In England and in some parts of this country, a “take away” is when you order a popular fast food: a pizza, some burgers or, in Vermont, the popular organic Kale salad. To go…to take away.
In Washington “take away” has a slightly different meaning. It is the legislative-political equivalent of bend-over-and-smile-this-is-going-to-hurt-you-more-than-me. It’s Capitol Hill slang for downsizing or eliminating people, programs and/or all of the above — like the Internal Revenue Service.
The reasons for cutting or eliminating a program are almost always the same. Either it is no longer needed and is, therefore, a waste of money or needs to be revised and reaimed toward a new target. But more often than not, there are political motives behind the proposed cuts in one place, which could lead to an expansion or need for services some place else.
The House Budget Committee plan to downsize the IRS is honest in that it makes known part of its motives. The belief—right or wrong—by many Republicans that the IRS acted improperly by targeting conservative political groups for bad treatment and that it is now running some kind of cover-up over Lois Lerner’s missing e-mails.
There’s more. Lots more. Several proposed “take aways” would impact your pay, your retirement, your health plan and the popular Treasury securities G-fund of your Thrift Savings Plan. Veteran lobbyist Jessica Klement says she’s “never seen anything like it. Never seen so many threats at one time.” She’s legislative director for NARFE and before that the Federal Managers Association. She also worked as a House staffer so she’s been-there-done-that.
Pay/Job Security: One item on the take-away proposal would save millions (as in cost you as an employee-retiree) by gradually reducing the government paid share of your health premiums. It would also require agencies to slim down via attrition. That would mean more work and fewer promotion options for young and mid-career employees.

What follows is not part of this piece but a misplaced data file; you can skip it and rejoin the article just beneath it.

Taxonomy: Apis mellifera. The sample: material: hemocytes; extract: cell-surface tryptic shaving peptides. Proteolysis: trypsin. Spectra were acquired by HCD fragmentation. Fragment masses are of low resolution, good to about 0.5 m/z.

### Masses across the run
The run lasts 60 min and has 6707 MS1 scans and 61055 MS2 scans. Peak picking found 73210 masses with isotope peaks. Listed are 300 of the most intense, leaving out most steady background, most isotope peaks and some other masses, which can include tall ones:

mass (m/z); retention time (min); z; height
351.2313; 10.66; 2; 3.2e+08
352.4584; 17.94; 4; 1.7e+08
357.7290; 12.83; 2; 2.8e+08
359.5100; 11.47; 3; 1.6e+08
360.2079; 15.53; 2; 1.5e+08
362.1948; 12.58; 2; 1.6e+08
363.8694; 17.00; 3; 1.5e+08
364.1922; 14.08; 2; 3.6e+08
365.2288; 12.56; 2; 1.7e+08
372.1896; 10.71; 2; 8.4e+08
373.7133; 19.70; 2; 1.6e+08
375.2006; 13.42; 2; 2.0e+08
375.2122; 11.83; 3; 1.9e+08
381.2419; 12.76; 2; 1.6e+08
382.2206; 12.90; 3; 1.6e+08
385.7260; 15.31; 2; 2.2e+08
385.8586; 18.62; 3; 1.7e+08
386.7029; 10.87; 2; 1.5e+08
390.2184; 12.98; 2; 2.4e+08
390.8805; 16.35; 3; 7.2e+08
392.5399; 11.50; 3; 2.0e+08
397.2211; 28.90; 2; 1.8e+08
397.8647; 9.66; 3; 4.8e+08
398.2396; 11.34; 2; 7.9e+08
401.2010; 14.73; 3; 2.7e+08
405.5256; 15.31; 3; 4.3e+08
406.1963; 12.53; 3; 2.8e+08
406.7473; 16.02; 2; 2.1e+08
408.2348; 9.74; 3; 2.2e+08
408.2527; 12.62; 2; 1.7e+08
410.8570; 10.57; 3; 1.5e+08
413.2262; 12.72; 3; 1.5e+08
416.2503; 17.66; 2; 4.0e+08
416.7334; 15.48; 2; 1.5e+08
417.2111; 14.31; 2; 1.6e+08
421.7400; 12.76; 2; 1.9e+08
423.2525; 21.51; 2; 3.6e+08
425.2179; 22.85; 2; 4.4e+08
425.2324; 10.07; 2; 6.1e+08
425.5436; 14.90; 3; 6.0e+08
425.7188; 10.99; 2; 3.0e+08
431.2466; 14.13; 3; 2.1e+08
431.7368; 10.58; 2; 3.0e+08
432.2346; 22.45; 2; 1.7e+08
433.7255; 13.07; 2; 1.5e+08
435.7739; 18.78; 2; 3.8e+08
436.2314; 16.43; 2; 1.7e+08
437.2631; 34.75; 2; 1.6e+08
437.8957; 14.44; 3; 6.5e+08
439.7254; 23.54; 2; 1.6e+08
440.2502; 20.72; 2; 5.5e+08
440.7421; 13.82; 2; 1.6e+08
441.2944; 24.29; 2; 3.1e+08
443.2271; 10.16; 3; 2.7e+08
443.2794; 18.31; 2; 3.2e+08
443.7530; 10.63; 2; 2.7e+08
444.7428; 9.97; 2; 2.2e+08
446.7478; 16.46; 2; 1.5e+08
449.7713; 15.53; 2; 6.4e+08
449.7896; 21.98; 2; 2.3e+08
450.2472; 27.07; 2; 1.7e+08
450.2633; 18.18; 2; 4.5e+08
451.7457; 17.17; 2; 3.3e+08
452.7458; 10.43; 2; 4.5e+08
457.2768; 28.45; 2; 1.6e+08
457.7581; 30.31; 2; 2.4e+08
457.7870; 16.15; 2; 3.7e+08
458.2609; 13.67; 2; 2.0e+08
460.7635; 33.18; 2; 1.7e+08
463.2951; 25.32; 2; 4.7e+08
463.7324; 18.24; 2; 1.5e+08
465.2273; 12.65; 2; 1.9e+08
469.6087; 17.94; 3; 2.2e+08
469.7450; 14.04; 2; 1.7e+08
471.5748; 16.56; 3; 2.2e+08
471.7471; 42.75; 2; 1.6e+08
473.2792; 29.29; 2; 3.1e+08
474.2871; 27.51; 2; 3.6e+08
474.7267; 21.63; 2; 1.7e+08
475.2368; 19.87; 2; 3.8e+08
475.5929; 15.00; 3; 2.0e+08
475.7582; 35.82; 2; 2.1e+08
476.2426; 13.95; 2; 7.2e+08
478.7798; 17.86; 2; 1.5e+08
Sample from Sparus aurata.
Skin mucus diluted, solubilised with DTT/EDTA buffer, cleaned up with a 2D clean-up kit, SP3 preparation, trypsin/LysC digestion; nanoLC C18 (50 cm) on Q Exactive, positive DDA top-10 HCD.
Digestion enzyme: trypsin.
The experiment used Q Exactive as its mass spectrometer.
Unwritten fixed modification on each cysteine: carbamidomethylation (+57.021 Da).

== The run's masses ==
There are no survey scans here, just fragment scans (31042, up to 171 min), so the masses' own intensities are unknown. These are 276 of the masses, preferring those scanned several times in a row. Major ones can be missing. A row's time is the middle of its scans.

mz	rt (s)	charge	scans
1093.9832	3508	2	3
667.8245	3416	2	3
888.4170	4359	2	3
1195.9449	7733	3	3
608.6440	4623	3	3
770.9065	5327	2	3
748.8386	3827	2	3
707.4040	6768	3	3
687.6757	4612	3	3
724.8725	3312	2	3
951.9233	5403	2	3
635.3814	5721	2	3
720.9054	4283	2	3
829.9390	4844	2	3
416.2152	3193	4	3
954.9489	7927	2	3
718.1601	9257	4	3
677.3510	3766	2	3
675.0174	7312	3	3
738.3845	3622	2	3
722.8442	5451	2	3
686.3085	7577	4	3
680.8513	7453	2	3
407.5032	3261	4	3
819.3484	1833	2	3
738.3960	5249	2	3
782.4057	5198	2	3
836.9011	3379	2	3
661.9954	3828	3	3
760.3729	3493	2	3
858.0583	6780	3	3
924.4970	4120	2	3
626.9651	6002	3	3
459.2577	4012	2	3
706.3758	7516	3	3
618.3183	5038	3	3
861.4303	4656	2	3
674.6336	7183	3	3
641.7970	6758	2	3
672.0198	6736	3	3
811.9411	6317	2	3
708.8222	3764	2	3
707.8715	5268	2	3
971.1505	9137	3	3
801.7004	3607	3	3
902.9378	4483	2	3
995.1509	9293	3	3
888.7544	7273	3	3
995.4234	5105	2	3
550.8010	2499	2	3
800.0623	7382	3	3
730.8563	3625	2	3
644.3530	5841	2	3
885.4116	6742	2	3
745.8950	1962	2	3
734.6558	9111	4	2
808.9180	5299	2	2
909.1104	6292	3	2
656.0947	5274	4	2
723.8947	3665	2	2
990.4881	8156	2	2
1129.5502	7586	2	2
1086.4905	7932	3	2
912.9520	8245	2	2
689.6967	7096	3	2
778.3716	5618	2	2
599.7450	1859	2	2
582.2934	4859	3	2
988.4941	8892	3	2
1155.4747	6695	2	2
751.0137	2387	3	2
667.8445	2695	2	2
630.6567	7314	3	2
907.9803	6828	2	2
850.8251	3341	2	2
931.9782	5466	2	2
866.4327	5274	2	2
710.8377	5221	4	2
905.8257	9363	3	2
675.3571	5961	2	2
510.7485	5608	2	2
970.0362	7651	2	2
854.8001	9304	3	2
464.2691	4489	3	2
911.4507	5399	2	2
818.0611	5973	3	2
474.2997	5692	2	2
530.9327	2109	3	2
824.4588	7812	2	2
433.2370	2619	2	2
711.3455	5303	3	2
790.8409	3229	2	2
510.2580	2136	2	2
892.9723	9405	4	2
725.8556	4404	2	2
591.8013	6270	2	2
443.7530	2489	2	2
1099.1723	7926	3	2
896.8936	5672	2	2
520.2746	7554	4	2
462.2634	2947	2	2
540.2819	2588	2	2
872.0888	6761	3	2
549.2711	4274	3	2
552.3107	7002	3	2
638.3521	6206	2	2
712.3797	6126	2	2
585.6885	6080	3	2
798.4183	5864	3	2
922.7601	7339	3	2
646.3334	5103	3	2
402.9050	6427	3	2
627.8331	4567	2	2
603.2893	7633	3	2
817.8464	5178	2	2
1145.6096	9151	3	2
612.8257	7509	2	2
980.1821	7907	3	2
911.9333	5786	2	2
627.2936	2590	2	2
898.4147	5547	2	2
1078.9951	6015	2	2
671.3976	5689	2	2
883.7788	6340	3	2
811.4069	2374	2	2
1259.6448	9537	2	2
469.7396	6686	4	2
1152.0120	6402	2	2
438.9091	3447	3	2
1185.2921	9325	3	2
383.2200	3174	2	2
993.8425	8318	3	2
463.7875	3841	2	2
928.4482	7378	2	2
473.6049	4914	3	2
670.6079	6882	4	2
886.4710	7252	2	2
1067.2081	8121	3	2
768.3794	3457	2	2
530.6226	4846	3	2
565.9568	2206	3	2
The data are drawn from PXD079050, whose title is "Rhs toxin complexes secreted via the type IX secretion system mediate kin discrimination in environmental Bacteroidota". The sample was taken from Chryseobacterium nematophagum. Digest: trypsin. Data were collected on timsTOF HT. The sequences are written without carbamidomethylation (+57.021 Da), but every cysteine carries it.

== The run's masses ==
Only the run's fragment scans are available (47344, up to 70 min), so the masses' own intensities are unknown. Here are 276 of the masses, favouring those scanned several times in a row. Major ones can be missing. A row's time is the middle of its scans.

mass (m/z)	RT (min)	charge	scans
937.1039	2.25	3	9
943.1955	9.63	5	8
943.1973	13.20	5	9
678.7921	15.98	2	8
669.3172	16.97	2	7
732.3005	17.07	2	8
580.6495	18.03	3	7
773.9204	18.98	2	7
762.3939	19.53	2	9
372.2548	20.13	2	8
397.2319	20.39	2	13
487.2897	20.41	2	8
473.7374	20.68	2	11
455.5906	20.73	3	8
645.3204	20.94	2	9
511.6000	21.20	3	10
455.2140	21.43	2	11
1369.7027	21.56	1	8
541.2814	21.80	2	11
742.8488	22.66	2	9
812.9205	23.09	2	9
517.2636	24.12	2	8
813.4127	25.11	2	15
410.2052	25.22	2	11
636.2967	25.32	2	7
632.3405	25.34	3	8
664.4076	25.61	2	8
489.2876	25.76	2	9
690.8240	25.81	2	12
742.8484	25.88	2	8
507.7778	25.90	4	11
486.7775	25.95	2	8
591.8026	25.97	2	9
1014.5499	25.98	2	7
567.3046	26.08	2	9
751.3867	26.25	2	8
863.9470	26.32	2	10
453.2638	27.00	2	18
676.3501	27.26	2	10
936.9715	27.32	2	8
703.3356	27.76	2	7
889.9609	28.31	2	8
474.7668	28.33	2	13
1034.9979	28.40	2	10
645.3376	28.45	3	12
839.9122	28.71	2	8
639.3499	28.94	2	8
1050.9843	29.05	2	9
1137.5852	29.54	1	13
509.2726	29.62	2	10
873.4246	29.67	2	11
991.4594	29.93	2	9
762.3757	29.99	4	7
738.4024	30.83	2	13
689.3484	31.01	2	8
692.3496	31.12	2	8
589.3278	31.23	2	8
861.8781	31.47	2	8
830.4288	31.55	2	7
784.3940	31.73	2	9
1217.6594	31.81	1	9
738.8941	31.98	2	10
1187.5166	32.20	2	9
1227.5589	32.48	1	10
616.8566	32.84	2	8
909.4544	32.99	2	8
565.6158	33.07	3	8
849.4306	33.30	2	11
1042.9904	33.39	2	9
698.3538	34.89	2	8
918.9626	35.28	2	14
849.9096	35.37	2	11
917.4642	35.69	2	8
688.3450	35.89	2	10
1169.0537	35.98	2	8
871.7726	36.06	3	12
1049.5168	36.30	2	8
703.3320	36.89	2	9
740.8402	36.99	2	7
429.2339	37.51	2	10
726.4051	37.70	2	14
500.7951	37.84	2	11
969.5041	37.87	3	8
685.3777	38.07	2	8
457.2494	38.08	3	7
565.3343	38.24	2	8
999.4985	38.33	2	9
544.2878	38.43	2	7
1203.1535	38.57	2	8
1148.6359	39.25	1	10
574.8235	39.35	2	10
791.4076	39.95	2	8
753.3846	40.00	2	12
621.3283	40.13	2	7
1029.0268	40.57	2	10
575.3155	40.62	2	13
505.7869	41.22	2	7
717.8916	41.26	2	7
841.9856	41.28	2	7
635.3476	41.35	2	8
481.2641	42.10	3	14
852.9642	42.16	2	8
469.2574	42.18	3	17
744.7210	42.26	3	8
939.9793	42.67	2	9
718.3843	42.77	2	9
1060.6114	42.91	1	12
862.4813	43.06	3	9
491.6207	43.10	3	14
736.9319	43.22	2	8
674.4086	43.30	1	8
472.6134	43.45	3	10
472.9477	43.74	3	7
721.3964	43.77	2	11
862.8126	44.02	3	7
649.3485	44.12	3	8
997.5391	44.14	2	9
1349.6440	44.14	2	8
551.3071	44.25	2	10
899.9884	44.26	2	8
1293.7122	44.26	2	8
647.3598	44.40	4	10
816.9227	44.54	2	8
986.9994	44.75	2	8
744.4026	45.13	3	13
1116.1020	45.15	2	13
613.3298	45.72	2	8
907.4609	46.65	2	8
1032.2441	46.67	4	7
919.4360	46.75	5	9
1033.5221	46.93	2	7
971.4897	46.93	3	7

Devalued G-fund: There is also a proposal to change the way interest is computed and set on the TSP’s most popular fund, the super-safe Treasury securities G-fund. Earlier this week on his In Depth radio show, Francis Rose interviewed Kim Weaver. She’s director of external affairs for the board that oversees the TSP. She said the proposed change would make the G-fund almost worthless as an investment option. To hear the full interview, click here.
Pay/Pensions: The budget plan calls for all feds to contribute significantly more to their federal retirement program. That would cut into take-home pay which hasn’t been going up very rapidly—or often—these days.
Budget plans are just that. Plans. Shopping wish lists. They are rarely if ever passed intact. But this one has strong backing. So be advised, it is out there. For even more details on the plan, click here for the latest from Federal News Radio, and here for information from the Federal Managers Association.
House budget targets federal benefits, seeks smaller civilian workforce The Fiscal Year 2016 budget the House passed Wednesday calls on federal employees to make greater contributions to their retirement plans, while altering the Thrift Savings Plan’s G-Fund. The budget also seeks to reduce the civilian workforce by 10 percent over the next 10 years through attrition.